Every faith and every person has an idea of what it means to be reverent. Mormons are expected to sit quietly, with our attention focused on the speaker or the music.
When I was a kid, the Old Man had a much broader interpretation of what it meant to be reverent, at least for me. Anything was permissible so long as it didn’t distract or injure nearby congregants, or cause physical damage to the chapel.
Paying attention didn’t matter. I was expected to be quiet, even if it meant reading a nonchurch book. During a particularly rough patch in 1964, I read the entire Edgar Rice Burroughs’ Tarzan series — just in sacrament meetings.
I was halfway through the John Carter of Mars series when I was ordained a deacon and started having to pass the sacrament.
It’s much easier to stay reverent (by that, I mean silent) in church today. Unless yours is a semi-hysterical faith involving violent contortions, snakes or actual bloodletting, odds are that you can be tempted to peer into the mesmerizing eye of the Great Deceiver: your cellphone.
The entire world is at your fingertips. If a church meeting is dragging long and tedious — as they so often do, God help us — it’s possible to surreptitiously evoke the spirit of sports scores, solitaire, gambling, porn and email into the meeting.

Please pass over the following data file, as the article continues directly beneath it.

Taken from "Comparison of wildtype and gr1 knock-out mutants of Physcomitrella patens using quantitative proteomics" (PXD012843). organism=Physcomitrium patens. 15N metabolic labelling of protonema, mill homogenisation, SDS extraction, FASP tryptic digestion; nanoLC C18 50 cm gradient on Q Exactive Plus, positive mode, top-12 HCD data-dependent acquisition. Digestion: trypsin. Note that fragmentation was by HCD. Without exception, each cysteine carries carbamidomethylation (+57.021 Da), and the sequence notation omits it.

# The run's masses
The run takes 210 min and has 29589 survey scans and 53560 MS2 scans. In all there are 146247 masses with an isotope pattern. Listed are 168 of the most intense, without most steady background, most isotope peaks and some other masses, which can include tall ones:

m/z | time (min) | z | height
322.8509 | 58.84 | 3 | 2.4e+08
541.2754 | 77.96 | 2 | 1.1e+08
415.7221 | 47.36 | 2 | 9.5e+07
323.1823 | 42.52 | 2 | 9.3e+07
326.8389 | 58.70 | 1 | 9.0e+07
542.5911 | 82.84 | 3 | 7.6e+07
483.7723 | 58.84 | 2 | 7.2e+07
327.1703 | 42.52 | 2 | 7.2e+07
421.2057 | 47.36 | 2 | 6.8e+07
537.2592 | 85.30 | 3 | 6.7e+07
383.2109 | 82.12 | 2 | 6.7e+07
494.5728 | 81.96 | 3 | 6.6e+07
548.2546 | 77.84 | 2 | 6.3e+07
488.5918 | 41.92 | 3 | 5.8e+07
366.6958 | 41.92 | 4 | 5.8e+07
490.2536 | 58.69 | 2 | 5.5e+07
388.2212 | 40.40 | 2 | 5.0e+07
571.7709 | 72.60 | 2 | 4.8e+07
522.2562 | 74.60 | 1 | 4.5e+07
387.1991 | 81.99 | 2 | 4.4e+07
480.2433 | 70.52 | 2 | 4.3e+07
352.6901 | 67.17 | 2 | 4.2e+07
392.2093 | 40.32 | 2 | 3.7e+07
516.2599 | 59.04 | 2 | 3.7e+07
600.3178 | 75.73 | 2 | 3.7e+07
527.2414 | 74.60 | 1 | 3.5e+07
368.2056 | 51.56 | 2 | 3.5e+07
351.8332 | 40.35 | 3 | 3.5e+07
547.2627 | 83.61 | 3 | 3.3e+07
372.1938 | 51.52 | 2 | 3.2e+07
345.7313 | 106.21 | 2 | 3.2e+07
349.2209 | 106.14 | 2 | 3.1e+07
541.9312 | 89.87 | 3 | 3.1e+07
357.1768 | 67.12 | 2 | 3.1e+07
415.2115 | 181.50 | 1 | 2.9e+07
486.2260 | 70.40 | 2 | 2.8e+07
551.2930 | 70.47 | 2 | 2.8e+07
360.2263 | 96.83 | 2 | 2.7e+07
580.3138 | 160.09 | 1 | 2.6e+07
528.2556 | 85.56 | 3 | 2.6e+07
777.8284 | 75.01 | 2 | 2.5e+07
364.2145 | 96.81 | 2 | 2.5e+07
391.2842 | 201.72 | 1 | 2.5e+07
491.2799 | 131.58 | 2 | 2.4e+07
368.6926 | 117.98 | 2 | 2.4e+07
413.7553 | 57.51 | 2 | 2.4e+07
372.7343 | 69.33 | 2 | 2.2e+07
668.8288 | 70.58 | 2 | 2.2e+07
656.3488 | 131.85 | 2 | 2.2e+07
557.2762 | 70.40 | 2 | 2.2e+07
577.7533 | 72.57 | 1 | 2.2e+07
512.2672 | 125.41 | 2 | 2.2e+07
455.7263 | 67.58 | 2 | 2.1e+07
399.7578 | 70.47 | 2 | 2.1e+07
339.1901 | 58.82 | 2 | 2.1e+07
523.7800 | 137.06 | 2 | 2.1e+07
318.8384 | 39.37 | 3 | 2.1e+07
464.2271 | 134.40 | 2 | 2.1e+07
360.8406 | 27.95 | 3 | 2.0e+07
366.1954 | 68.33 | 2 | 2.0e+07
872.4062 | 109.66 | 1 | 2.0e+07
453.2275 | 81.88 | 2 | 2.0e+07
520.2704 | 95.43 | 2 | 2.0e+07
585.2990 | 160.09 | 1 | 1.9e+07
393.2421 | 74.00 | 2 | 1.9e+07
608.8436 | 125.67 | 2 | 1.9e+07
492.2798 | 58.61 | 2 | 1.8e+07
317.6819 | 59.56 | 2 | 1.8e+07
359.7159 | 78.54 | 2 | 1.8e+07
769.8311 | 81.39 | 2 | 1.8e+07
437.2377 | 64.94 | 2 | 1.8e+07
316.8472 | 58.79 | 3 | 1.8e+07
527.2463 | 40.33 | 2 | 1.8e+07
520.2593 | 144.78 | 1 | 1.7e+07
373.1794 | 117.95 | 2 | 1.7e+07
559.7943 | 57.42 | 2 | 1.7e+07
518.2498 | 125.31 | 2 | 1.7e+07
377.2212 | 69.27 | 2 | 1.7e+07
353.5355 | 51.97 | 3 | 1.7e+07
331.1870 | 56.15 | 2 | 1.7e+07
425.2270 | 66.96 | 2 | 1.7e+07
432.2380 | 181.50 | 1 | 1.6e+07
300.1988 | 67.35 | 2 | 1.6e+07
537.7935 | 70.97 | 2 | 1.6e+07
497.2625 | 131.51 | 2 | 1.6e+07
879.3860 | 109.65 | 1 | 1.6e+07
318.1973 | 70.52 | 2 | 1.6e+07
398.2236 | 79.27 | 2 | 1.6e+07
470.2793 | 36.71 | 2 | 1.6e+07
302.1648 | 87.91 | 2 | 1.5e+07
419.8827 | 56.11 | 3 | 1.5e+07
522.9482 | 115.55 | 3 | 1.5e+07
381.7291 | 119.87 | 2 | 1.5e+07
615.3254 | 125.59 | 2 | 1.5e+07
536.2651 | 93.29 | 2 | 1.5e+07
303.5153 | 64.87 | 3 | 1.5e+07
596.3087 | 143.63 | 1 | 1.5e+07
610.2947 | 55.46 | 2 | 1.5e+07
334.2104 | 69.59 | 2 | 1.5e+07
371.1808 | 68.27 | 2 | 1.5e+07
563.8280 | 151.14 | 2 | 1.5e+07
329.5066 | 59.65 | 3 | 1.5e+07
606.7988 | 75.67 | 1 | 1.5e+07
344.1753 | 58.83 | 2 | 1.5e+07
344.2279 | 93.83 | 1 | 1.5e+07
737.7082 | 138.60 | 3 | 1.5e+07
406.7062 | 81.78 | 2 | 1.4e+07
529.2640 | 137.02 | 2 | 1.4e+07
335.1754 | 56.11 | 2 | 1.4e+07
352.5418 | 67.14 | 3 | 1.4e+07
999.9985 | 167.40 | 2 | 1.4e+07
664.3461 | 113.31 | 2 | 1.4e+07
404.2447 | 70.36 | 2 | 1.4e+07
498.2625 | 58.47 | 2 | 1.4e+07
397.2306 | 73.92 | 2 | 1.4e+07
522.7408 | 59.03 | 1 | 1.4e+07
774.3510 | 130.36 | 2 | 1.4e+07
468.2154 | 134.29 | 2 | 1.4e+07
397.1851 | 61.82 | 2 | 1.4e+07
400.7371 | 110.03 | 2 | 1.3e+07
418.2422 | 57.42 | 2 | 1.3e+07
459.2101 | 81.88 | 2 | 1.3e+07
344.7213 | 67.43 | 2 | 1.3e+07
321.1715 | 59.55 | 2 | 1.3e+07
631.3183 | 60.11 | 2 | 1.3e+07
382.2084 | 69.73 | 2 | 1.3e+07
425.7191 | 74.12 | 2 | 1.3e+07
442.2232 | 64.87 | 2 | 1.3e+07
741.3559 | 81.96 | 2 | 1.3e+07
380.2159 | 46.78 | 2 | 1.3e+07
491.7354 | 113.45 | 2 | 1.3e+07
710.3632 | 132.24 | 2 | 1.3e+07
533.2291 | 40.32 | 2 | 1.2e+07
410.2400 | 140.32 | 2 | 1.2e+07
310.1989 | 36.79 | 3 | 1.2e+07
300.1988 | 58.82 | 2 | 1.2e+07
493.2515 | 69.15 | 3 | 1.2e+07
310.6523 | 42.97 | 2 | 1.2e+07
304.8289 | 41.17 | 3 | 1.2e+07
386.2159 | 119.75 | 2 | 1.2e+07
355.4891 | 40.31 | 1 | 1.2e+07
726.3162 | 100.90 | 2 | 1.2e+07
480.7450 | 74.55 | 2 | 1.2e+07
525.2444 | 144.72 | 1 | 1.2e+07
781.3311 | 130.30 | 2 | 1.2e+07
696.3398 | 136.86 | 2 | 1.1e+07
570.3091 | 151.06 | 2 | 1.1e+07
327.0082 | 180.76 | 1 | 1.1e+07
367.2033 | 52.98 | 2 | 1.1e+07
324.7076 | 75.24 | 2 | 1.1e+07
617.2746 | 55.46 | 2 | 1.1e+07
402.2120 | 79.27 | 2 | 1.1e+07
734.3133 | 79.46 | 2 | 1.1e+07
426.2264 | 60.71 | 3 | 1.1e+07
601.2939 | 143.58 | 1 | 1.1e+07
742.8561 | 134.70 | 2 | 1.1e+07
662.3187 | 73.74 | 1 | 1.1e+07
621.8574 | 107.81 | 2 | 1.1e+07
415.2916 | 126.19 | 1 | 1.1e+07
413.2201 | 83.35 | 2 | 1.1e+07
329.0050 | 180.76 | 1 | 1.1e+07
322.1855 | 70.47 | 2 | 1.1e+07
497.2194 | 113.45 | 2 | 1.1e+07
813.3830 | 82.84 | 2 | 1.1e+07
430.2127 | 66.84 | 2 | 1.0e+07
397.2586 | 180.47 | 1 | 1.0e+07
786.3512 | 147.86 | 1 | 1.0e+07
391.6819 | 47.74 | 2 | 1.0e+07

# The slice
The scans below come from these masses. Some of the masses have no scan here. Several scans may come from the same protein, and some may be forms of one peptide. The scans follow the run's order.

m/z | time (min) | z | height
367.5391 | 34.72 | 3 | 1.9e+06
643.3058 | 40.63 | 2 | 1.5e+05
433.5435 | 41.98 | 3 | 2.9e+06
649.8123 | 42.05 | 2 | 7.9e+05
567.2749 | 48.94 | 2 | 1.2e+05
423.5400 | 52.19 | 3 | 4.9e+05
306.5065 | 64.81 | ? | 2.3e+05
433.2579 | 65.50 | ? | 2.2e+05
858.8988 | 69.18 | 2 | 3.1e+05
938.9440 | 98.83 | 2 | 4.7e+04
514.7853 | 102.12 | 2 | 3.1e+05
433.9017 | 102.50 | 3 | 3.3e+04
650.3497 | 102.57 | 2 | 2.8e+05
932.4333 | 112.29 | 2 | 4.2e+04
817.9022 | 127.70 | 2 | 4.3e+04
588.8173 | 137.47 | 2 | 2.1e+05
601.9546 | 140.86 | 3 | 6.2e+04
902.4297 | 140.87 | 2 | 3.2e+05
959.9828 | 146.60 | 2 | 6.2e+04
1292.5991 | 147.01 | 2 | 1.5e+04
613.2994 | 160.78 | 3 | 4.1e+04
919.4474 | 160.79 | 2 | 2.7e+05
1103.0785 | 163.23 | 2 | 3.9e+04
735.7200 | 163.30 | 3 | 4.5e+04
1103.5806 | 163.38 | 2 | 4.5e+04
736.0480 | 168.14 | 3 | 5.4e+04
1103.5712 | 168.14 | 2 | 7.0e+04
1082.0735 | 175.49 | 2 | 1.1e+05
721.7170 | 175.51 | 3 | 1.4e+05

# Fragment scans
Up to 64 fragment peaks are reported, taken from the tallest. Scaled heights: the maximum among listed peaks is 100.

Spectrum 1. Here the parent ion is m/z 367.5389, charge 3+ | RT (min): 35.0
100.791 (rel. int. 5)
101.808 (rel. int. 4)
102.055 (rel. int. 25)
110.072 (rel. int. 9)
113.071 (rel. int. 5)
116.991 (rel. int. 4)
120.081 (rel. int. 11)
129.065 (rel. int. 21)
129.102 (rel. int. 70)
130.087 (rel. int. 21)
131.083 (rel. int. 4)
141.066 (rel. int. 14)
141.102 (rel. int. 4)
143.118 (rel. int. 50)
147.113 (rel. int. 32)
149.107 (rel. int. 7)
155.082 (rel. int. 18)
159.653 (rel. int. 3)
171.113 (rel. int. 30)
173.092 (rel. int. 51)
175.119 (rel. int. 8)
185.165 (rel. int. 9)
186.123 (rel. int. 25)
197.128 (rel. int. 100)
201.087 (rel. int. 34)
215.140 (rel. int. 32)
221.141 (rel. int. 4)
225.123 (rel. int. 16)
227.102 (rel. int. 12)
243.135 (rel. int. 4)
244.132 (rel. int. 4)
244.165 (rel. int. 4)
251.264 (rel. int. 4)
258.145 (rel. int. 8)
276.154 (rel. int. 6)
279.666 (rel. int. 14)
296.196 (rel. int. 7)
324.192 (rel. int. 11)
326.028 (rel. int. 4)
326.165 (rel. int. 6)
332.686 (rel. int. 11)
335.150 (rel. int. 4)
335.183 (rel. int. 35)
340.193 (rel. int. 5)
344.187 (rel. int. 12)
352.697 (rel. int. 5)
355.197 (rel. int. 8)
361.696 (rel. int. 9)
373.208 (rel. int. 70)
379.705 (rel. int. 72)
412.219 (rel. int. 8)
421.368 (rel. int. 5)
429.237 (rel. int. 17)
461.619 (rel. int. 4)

You can even work during church, although I fail to see the point of exchanging one form of tedium for another.
Texting is my favorite. If someone at the lectern is waxing long and criminally boring, I break out my Android and text Trapper, sitting a mere 15 feet away. We help speakers bring their talks and testimonies to an end.
Speaker • “And then, brothers and sisters, the spirit of the Holy Ghost…”
Me • “Forced a cow out of a passing military aircraft, causing it to smash through the roof of the chapel and kill me. Amen.”
Trapper • “Or caused me to be struck deaf and dumb.”
Me • “The cow is better. Even the stake patriarch wouldn’t see that coming.”
Trapper’s Wife • “You two, stop it.”
I suppose it’s possible that some people use their cellphones to search the scriptures or even keep up with the lesson. I’ve heard of this happening, but never actually seen it. I’ve certainly never done it myself.
Still, a cellphone can be an important reverence tool (as long as you keep the sound down). I have three ring tones on my cellphone, none of which is appreciated if it goes off in church.
All of them involve Homer Simpson yelling either, “Ah, crap,” “The hell with this,” or “Oh, save me, Jebus.”
Properly managed, cellphones are the adult version of those cloth quiet books the Relief Society used to make on craft nights.
You remember them — the floppy books with buttons, shoelaces, pocket activities and anything else that would keep a child quietly preoccupied, while at the same time not being sturdy enough to injure someone.
Cellphones also provide the perfect tool for use in that position men adopt in church, the one I refer to as the “priesthood crouch.”
Bent forward at the waist, elbows on knees, fingers interlocked, head down. It has the look of reverence, only now it’s the perfect cover for machine-gunning aliens on a cellphone during fast and testimony meeting.
Like everything else in religion, cellphones are to be used conscientiously and within the spirit of worship.
Right now, I’m using mine to finish the John Carter on Mars series. Say what you will about it, this much is sure: It’s better than what I used to conjure to appear reverent — impure thoughts.